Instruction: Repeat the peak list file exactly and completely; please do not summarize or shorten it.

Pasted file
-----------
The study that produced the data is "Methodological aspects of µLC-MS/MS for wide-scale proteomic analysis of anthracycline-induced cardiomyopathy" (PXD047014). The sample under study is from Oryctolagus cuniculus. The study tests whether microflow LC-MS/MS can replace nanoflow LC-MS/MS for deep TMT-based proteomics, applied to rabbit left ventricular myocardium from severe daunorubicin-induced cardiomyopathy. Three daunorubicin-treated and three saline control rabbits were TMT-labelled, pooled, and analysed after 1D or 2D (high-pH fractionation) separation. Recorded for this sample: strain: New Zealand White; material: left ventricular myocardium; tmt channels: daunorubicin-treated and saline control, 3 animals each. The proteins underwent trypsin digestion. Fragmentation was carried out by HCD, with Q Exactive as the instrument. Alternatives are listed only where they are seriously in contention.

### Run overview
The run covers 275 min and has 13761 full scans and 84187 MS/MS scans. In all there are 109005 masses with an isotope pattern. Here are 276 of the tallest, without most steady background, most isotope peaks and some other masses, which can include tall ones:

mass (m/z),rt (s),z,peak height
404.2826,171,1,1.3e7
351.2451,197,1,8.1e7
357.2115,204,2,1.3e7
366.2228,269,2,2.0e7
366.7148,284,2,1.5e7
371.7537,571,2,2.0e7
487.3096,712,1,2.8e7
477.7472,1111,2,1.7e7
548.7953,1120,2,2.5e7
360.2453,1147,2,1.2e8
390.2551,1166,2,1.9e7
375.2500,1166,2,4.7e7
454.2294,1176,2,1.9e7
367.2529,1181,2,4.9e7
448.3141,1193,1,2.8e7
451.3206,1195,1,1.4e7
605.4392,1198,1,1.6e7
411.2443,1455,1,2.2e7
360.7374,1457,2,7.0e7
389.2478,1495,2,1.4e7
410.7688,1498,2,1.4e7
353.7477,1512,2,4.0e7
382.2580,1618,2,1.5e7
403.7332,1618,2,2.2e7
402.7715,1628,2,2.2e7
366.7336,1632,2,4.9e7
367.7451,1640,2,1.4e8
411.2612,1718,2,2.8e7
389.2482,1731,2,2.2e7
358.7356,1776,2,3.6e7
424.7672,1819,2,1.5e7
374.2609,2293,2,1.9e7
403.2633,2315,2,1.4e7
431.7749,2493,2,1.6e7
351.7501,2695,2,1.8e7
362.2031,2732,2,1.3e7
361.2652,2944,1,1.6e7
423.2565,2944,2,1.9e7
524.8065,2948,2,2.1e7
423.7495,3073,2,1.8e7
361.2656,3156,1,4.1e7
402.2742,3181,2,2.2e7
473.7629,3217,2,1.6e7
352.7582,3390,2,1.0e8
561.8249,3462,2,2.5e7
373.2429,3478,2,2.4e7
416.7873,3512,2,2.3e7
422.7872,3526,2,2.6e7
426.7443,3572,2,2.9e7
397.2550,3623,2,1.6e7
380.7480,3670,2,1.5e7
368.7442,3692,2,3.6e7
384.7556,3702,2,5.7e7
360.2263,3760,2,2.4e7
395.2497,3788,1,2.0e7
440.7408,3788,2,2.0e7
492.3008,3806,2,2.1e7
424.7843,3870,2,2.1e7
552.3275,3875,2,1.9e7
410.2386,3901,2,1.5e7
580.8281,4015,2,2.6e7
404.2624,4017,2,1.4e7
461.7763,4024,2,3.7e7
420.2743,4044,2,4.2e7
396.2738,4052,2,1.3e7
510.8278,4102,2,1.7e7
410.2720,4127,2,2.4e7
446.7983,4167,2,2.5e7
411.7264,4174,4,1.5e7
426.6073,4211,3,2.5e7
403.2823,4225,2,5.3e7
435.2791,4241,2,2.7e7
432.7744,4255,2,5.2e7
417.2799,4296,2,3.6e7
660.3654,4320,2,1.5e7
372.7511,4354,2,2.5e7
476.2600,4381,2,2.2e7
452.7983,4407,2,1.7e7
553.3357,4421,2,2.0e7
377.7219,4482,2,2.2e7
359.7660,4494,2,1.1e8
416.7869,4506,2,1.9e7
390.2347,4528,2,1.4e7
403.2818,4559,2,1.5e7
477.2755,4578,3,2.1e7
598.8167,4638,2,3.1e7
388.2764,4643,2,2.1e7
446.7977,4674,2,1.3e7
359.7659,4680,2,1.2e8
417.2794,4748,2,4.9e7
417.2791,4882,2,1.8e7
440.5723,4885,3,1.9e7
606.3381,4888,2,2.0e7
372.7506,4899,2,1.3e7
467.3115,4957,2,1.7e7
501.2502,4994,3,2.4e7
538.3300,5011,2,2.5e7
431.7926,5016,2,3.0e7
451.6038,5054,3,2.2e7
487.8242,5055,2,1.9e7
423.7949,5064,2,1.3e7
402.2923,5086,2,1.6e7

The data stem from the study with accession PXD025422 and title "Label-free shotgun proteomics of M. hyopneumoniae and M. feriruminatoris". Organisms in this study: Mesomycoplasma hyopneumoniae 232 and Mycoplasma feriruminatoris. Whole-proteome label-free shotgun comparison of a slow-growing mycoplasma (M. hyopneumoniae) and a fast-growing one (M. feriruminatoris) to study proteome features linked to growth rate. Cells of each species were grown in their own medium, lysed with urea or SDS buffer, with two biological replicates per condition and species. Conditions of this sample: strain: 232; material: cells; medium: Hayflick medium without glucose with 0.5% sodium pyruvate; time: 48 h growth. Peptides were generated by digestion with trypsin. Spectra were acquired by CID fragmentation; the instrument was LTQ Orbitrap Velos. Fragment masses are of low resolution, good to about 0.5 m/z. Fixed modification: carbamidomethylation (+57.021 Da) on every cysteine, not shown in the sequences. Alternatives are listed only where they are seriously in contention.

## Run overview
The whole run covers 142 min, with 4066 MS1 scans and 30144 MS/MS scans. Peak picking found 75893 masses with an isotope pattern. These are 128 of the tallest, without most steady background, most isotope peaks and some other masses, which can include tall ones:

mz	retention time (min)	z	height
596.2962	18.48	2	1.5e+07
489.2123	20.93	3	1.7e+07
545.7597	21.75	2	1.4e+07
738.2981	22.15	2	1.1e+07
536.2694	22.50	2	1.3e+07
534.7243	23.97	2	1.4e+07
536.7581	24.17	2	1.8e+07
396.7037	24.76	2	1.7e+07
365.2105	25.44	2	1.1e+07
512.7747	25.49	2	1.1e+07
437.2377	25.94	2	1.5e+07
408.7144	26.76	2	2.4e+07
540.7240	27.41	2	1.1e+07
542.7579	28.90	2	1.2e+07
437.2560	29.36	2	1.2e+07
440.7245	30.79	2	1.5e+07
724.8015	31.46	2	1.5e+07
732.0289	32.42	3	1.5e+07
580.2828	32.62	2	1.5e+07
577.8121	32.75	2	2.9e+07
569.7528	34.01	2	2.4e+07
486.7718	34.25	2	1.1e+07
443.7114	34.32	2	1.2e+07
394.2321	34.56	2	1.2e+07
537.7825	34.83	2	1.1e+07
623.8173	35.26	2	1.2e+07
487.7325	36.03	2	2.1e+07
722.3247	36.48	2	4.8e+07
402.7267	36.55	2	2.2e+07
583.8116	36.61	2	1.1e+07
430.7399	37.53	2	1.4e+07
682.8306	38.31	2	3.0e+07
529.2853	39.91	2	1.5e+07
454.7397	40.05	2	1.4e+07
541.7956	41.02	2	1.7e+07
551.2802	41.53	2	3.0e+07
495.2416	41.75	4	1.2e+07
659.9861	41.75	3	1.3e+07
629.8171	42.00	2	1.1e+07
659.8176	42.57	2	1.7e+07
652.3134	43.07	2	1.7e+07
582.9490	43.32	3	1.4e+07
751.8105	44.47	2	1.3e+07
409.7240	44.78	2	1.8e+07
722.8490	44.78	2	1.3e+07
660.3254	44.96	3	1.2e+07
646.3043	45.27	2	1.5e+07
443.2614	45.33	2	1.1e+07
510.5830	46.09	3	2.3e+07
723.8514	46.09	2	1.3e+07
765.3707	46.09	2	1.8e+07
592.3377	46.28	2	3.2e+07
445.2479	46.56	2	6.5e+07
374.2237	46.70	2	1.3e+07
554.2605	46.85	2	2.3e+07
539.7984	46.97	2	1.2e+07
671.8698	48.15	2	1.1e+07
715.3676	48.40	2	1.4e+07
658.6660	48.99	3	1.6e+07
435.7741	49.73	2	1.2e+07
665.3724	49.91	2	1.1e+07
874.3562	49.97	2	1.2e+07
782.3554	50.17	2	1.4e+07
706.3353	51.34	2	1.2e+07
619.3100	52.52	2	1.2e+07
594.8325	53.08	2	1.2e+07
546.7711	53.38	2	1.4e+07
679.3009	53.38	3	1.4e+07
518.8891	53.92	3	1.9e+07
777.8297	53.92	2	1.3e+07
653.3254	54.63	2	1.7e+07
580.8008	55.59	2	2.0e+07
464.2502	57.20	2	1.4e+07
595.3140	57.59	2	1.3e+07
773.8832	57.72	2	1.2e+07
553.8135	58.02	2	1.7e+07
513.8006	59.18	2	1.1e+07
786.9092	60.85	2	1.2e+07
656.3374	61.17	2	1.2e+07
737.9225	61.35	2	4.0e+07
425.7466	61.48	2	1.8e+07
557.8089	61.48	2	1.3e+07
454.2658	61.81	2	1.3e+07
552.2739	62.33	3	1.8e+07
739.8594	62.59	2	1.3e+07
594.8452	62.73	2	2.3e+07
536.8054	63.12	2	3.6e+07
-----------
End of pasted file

The study that produced the data is "Methodological aspects of µLC-MS/MS for wide-scale proteomic analysis of anthracycline-induced cardiomyopathy" (PXD047014). The sample under study is from Oryctolagus cuniculus. The study tests whether microflow LC-MS/MS can replace nanoflow LC-MS/MS for deep TMT-based proteomics, applied to rabbit left ventricular myocardium from severe daunorubicin-induced cardiomyopathy. Three daunorubicin-treated and three saline control rabbits were TMT-labelled, pooled, and analysed after 1D or 2D (high-pH fractionation) separation. Recorded for this sample: strain: New Zealand White; material: left ventricular myocardium; tmt channels: daunorubicin-treated and saline control, 3 animals each. The proteins underwent trypsin digestion. Fragmentation was carried out by HCD, with Q Exactive as the instrument. Alternatives are listed only where they are seriously in contention.

### Run overview
The run covers 275 min and has 13761 full scans and 84187 MS/MS scans. In all there are 109005 masses with an isotope pattern. Here are 276 of the tallest, without most steady background, most isotope peaks and some other masses, which can include tall ones:

mass (m/z),rt (s),z,peak height
404.2826,171,1,1.3e7
351.2451,197,1,8.1e7
357.2115,204,2,1.3e7
366.2228,269,2,2.0e7
366.7148,284,2,1.5e7
371.7537,571,2,2.0e7
487.3096,712,1,2.8e7
477.7472,1111,2,1.7e7
548.7953,1120,2,2.5e7
360.2453,1147,2,1.2e8
390.2551,1166,2,1.9e7
375.2500,1166,2,4.7e7
454.2294,1176,2,1.9e7
367.2529,1181,2,4.9e7
448.3141,1193,1,2.8e7
451.3206,1195,1,1.4e7
605.4392,1198,1,1.6e7
411.2443,1455,1,2.2e7
360.7374,1457,2,7.0e7
389.2478,1495,2,1.4e7
410.7688,1498,2,1.4e7
353.7477,1512,2,4.0e7
382.2580,1618,2,1.5e7
403.7332,1618,2,2.2e7
402.7715,1628,2,2.2e7
366.7336,1632,2,4.9e7
367.7451,1640,2,1.4e8
411.2612,1718,2,2.8e7
389.2482,1731,2,2.2e7
358.7356,1776,2,3.6e7
424.7672,1819,2,1.5e7
374.2609,2293,2,1.9e7
403.2633,2315,2,1.4e7
431.7749,2493,2,1.6e7
351.7501,2695,2,1.8e7
362.2031,2732,2,1.3e7
361.2652,2944,1,1.6e7
423.2565,2944,2,1.9e7
524.8065,2948,2,2.1e7
423.7495,3073,2,1.8e7
361.2656,3156,1,4.1e7
402.2742,3181,2,2.2e7
473.7629,3217,2,1.6e7
352.7582,3390,2,1.0e8
561.8249,3462,2,2.5e7
373.2429,3478,2,2.4e7
416.7873,3512,2,2.3e7
422.7872,3526,2,2.6e7
426.7443,3572,2,2.9e7
397.2550,3623,2,1.6e7
380.7480,3670,2,1.5e7
368.7442,3692,2,3.6e7
384.7556,3702,2,5.7e7
360.2263,3760,2,2.4e7
395.2497,3788,1,2.0e7
440.7408,3788,2,2.0e7
492.3008,3806,2,2.1e7
424.7843,3870,2,2.1e7
552.3275,3875,2,1.9e7
410.2386,3901,2,1.5e7
580.8281,4015,2,2.6e7
404.2624,4017,2,1.4e7
461.7763,4024,2,3.7e7
420.2743,4044,2,4.2e7
396.2738,4052,2,1.3e7
510.8278,4102,2,1.7e7
410.2720,4127,2,2.4e7
446.7983,4167,2,2.5e7
411.7264,4174,4,1.5e7
426.6073,4211,3,2.5e7
403.2823,4225,2,5.3e7
435.2791,4241,2,2.7e7
432.7744,4255,2,5.2e7
417.2799,4296,2,3.6e7
660.3654,4320,2,1.5e7
372.7511,4354,2,2.5e7
476.2600,4381,2,2.2e7
452.7983,4407,2,1.7e7
553.3357,4421,2,2.0e7
377.7219,4482,2,2.2e7
359.7660,4494,2,1.1e8
416.7869,4506,2,1.9e7
390.2347,4528,2,1.4e7
403.2818,4559,2,1.5e7
477.2755,4578,3,2.1e7
598.8167,4638,2,3.1e7
388.2764,4643,2,2.1e7
446.7977,4674,2,1.3e7
359.7659,4680,2,1.2e8
417.2794,4748,2,4.9e7
417.2791,4882,2,1.8e7
440.5723,4885,3,1.9e7
606.3381,4888,2,2.0e7
372.7506,4899,2,1.3e7
467.3115,4957,2,1.7e7
501.2502,4994,3,2.4e7
538.3300,5011,2,2.5e7
431.7926,5016,2,3.0e7
451.6038,5054,3,2.2e7
487.8242,5055,2,1.9e7
423.7949,5064,2,1.3e7
402.2923,5086,2,1.6e7

The data stem from the study with accession PXD025422 and title "Label-free shotgun proteomics of M. hyopneumoniae and M. feriruminatoris". Organisms in this study: Mesomycoplasma hyopneumoniae 232 and Mycoplasma feriruminatoris. Whole-proteome label-free shotgun comparison of a slow-growing mycoplasma (M. hyopneumoniae) and a fast-growing one (M. feriruminatoris) to study proteome features linked to growth rate. Cells of each species were grown in their own medium, lysed with urea or SDS buffer, with two biological replicates per condition and species. Conditions of this sample: strain: 232; material: cells; medium: Hayflick medium without glucose with 0.5% sodium pyruvate; time: 48 h growth. Peptides were generated by digestion with trypsin. Spectra were acquired by CID fragmentation; the instrument was LTQ Orbitrap Velos. Fragment masses are of low resolution, good to about 0.5 m/z. Fixed modification: carbamidomethylation (+57.021 Da) on every cysteine, not shown in the sequences. Alternatives are listed only where they are seriously in contention.

## Run overview
The whole run covers 142 min, with 4066 MS1 scans and 30144 MS/MS scans. Peak picking found 75893 masses with an isotope pattern. These are 128 of the tallest, without most steady background, most isotope peaks and some other masses, which can include tall ones:

mz	retention time (min)	z	height
596.2962	18.48	2	1.5e+07
489.2123	20.93	3	1.7e+07
545.7597	21.75	2	1.4e+07
738.2981	22.15	2	1.1e+07
536.2694	22.50	2	1.3e+07
534.7243	23.97	2	1.4e+07
536.7581	24.17	2	1.8e+07
396.7037	24.76	2	1.7e+07
365.2105	25.44	2	1.1e+07
512.7747	25.49	2	1.1e+07
437.2377	25.94	2	1.5e+07
408.7144	26.76	2	2.4e+07
540.7240	27.41	2	1.1e+07
542.7579	28.90	2	1.2e+07
437.2560	29.36	2	1.2e+07
440.7245	30.79	2	1.5e+07
724.8015	31.46	2	1.5e+07
732.0289	32.42	3	1.5e+07
580.2828	32.62	2	1.5e+07
577.8121	32.75	2	2.9e+07
569.7528	34.01	2	2.4e+07
486.7718	34.25	2	1.1e+07
443.7114	34.32	2	1.2e+07
394.2321	34.56	2	1.2e+07
537.7825	34.83	2	1.1e+07
623.8173	35.26	2	1.2e+07
487.7325	36.03	2	2.1e+07
722.3247	36.48	2	4.8e+07
402.7267	36.55	2	2.2e+07
583.8116	36.61	2	1.1e+07
430.7399	37.53	2	1.4e+07
682.8306	38.31	2	3.0e+07
529.2853	39.91	2	1.5e+07
454.7397	40.05	2	1.4e+07
541.7956	41.02	2	1.7e+07
551.2802	41.53	2	3.0e+07
495.2416	41.75	4	1.2e+07
659.9861	41.75	3	1.3e+07
629.8171	42.00	2	1.1e+07
659.8176	42.57	2	1.7e+07
652.3134	43.07	2	1.7e+07
582.9490	43.32	3	1.4e+07
751.8105	44.47	2	1.3e+07
409.7240	44.78	2	1.8e+07
722.8490	44.78	2	1.3e+07
660.3254	44.96	3	1.2e+07
646.3043	45.27	2	1.5e+07
443.2614	45.33	2	1.1e+07
510.5830	46.09	3	2.3e+07
723.8514	46.09	2	1.3e+07
765.3707	46.09	2	1.8e+07
592.3377	46.28	2	3.2e+07
445.2479	46.56	2	6.5e+07
374.2237	46.70	2	1.3e+07
554.2605	46.85	2	2.3e+07
539.7984	46.97	2	1.2e+07
671.8698	48.15	2	1.1e+07
715.3676	48.40	2	1.4e+07
658.6660	48.99	3	1.6e+07
435.7741	49.73	2	1.2e+07
665.3724	49.91	2	1.1e+07
874.3562	49.97	2	1.2e+07
782.3554	50.17	2	1.4e+07
706.3353	51.34	2	1.2e+07
619.3100	52.52	2	1.2e+07
594.8325	53.08	2	1.2e+07
546.7711	53.38	2	1.4e+07
679.3009	53.38	3	1.4e+07
518.8891	53.92	3	1.9e+07
777.8297	53.92	2	1.3e+07
653.3254	54.63	2	1.7e+07
580.8008	55.59	2	2.0e+07
464.2502	57.20	2	1.4e+07
595.3140	57.59	2	1.3e+07
773.8832	57.72	2	1.2e+07
553.8135	58.02	2	1.7e+07
513.8006	59.18	2	1.1e+07
786.9092	60.85	2	1.2e+07
656.3374	61.17	2	1.2e+07
737.9225	61.35	2	4.0e+07
425.7466	61.48	2	1.8e+07
557.8089	61.48	2	1.3e+07
454.2658	61.81	2	1.3e+07
552.2739	62.33	3	1.8e+07
739.8594	62.59	2	1.3e+07
594.8452	62.73	2	2.3e+07
536.8054	63.12	2	3.6e+07